Annex B : The Treasury Board Secretariat

1. Mandate and Role

The Treasury Board is a committee of the Queen’s Privy Council for Canada. The Board consists of the President of the Treasury Board, the Minister of Finance, and five other Ministers appointed by the Governor in Council. The Treasury Board of Canada Secretariat (TBS, or the Secretariat) is the administrative arm of the Treasury Board. It is headed by a Secretary–Comptroller General, who reports to the President of the Treasury Board.

The Secretariat has a mandate to support the Treasury Board as a committee of Ministers, to support the President and his office, and to fulfil the statutory responsibilities of a central agency within government. It does this by providing programs that carry out the legislated responsibilities of the Treasury Board. These responsibilities come from the broad authority of the Financial Administration Act, as well as from several other Acts: the Public Service Staff Relations Act; the Public Service Superannuation Act; the Official Languages Act; the Employment Equity Act; the Canadian Human Rights Act, the Federal Real Property Act; and the Public Service Employment Act. The responsibilities under the Access to Information Act and the Privacy Act rest with the President of the Treasury Board as Minister.

The role of TBS is to ensure continuous improvement in how the federal Government manages its resources to achieve its objectives. Its role includes providing advice, guidance and support to departments to help them meet their accountabilities. It also gives advice and support to Treasury Board Ministers in the development of a whole-government view, sets strategic directions and intervenes as necessary to achieve government objectives. The Secretariat is responsible for three separate programs: the Central Administration of the Public Service Program; Government Contingencies and Centrally Financed Programs; and the Employer Contributions to Insurance Plans Program. The Secretariat’s business lines and priorities are published in the TBS Report on Plans and Priorities.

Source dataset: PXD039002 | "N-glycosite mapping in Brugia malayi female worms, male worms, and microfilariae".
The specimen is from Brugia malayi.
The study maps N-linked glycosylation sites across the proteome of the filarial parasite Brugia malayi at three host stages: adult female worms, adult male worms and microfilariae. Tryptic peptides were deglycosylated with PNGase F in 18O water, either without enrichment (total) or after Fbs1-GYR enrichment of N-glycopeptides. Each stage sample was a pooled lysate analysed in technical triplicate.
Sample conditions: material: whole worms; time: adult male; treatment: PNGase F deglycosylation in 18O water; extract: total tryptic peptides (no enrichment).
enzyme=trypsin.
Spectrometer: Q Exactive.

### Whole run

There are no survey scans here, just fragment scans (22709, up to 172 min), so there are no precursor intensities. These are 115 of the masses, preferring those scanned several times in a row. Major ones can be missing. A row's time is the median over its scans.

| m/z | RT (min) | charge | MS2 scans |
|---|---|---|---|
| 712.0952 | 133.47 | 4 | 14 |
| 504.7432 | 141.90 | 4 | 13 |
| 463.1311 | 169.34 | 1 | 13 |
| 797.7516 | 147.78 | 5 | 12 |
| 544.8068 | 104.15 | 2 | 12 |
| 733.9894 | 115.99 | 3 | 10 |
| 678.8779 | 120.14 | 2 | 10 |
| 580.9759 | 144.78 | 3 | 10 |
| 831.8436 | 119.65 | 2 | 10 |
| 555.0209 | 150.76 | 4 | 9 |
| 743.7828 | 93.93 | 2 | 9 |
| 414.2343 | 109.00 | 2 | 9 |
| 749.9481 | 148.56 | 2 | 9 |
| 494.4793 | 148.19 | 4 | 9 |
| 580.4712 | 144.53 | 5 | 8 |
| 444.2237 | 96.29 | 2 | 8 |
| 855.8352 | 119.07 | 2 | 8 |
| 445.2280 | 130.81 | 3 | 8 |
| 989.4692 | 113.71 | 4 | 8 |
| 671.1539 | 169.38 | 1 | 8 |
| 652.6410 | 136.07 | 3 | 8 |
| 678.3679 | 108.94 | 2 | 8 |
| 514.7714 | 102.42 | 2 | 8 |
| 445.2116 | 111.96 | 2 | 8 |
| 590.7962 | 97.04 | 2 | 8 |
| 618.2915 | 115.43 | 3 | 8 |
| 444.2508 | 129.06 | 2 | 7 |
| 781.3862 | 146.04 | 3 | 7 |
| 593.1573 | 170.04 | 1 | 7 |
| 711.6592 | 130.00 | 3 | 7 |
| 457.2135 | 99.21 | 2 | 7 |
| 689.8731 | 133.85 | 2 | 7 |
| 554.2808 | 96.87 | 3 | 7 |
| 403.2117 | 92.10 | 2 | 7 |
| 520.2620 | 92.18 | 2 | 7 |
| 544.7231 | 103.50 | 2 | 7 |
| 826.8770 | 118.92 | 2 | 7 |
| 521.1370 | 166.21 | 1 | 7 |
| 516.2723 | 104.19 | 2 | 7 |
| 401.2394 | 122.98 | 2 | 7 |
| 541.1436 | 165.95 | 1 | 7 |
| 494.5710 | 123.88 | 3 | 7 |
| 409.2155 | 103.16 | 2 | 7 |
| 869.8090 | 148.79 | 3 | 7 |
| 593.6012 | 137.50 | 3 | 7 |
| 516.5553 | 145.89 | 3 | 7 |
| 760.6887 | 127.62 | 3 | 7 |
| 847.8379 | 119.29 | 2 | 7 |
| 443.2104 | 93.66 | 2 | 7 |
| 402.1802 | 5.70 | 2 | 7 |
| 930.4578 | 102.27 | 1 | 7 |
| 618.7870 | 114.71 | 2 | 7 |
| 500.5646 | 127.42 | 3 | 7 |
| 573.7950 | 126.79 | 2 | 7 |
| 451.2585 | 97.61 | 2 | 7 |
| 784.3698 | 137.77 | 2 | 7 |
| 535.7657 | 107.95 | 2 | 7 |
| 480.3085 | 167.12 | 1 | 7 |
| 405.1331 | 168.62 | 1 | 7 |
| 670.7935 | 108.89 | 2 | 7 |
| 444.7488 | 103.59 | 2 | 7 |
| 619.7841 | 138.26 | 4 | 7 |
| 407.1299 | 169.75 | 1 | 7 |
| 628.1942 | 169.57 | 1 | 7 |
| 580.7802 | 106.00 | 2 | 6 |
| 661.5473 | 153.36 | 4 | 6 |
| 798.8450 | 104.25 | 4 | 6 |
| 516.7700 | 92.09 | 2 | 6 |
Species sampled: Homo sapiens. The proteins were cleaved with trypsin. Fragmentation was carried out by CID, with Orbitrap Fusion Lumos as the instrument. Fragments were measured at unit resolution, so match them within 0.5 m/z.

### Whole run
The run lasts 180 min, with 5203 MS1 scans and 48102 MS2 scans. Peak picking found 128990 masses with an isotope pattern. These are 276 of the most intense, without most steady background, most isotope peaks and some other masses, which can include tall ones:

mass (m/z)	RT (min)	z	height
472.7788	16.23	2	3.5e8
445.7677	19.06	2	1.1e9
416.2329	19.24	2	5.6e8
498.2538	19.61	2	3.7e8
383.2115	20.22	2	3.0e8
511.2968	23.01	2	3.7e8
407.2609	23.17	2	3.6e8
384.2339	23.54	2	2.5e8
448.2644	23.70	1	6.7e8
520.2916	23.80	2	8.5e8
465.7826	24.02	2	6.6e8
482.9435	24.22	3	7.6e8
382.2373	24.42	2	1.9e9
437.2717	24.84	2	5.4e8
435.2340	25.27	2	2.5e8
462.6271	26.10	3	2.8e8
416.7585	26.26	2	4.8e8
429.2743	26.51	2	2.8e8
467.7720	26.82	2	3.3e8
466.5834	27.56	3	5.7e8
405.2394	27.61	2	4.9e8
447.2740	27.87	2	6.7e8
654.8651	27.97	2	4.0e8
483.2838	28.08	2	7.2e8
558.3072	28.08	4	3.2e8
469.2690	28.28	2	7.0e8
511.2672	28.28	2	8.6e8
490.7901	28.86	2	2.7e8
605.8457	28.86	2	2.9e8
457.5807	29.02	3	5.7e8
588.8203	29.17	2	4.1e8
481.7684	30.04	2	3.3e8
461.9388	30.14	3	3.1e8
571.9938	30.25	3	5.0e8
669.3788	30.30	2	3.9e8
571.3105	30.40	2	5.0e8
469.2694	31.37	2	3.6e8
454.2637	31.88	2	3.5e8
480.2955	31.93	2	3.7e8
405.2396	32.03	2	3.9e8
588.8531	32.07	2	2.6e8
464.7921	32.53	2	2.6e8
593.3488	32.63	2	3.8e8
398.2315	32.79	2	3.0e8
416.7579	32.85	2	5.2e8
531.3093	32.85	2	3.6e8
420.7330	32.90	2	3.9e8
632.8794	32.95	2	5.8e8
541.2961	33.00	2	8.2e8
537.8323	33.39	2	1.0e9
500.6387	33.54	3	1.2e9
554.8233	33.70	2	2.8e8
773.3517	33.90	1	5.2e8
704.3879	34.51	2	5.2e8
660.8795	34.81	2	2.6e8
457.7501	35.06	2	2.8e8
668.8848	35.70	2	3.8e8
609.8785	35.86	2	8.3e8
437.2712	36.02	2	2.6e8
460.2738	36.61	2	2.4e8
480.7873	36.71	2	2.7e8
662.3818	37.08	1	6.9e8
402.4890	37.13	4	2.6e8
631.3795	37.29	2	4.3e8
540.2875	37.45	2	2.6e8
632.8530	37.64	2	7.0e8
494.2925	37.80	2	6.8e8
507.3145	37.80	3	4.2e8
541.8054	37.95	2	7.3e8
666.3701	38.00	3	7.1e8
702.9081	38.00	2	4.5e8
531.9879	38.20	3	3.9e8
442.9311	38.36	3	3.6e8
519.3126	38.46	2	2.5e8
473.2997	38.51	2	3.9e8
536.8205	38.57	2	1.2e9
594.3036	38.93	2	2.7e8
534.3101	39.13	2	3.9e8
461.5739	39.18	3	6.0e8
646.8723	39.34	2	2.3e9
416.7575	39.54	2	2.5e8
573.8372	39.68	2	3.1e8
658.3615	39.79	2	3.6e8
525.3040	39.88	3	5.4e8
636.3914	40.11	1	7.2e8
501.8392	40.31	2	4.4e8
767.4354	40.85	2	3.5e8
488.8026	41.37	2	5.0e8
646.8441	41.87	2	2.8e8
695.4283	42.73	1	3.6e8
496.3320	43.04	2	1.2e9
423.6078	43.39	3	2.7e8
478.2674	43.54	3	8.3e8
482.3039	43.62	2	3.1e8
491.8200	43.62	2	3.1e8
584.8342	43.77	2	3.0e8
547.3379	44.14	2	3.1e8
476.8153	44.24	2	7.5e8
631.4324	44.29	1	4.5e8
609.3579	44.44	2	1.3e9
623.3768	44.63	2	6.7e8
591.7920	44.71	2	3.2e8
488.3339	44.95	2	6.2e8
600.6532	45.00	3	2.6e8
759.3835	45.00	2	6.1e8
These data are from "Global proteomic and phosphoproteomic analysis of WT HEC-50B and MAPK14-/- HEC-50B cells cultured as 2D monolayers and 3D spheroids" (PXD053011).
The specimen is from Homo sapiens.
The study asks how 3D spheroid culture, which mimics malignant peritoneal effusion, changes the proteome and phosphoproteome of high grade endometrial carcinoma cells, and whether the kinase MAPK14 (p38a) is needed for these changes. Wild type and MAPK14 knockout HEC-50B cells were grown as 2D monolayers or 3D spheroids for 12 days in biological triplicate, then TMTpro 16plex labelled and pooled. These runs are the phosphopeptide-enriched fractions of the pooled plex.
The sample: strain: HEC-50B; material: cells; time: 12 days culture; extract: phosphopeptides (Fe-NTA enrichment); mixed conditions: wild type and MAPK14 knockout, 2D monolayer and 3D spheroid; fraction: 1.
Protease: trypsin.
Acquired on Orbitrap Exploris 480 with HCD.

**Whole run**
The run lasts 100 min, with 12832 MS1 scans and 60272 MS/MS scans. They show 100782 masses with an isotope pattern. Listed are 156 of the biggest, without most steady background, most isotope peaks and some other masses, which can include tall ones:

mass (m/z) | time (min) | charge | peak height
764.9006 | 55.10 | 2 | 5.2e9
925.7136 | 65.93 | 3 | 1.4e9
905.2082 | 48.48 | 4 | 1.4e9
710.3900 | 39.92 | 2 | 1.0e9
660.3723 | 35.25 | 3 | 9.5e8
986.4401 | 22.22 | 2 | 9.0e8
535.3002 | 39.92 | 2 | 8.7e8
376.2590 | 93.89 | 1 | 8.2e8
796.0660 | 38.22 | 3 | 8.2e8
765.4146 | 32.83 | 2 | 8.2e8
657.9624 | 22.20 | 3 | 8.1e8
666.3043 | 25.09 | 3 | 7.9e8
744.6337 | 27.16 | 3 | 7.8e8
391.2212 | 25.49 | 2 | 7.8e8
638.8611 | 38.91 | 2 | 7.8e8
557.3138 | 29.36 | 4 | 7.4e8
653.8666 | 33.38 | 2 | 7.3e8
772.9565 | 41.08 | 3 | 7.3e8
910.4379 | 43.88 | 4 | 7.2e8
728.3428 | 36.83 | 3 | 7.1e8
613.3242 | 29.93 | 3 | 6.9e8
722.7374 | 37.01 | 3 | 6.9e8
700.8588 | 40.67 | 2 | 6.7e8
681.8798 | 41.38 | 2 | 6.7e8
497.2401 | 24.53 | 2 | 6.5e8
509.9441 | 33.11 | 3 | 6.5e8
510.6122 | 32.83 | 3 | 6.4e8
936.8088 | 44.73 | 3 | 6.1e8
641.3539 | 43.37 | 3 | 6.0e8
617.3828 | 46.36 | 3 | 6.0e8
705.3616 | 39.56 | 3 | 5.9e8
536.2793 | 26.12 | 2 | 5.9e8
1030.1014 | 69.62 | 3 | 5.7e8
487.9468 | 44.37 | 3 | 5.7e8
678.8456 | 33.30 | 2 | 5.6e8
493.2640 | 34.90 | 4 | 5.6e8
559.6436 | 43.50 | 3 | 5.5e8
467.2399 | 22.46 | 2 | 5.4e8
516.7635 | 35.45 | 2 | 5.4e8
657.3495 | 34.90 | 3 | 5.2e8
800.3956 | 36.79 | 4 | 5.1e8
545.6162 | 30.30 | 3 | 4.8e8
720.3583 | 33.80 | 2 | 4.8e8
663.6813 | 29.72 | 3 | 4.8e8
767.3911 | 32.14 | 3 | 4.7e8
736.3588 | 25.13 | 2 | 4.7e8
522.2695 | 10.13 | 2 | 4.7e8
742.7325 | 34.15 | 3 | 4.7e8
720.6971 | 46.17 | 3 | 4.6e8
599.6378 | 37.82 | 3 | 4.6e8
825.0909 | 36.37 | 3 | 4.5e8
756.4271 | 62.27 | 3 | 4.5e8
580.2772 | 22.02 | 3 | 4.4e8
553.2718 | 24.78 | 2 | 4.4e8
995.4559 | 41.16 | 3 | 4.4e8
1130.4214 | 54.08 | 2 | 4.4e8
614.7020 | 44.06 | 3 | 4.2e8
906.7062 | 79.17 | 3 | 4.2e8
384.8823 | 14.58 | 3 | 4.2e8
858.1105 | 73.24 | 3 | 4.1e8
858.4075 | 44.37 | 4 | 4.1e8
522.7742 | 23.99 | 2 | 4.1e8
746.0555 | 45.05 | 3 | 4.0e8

2) Recource Planning and Expenditure Management

a. Resource Planning and Expenditure Management

The government uses the Expenditure Management System (EMS) to establish spending priorities. The Secretariat supports the Treasury Board by making recommendations on the allocation of approximately $50 billion in direct program expenditures encompassing three areas: operating and capital budgets of government departments and agencies; payments to dependent Crown corporations; and transfer payments to organizations, individuals and corporations.

For example, the Secretariat:

  • makes recommendations to the Treasury Board on allocating the Governments financial resources in light of government priorities, fiscal targets and results achieved;
  • develops and maintains accountability frameworks within which Parliament approves resources and in light of which departments and agencies report on their use;
  • prepares Estimates (Main and Supplementary) and Appropriation Bills, thereby coordinating the process whereby the government obtains funds from Parliament;
  • monitors the implementation of approved policies and programs, and advises the Treasury Board on success in achieving intended results;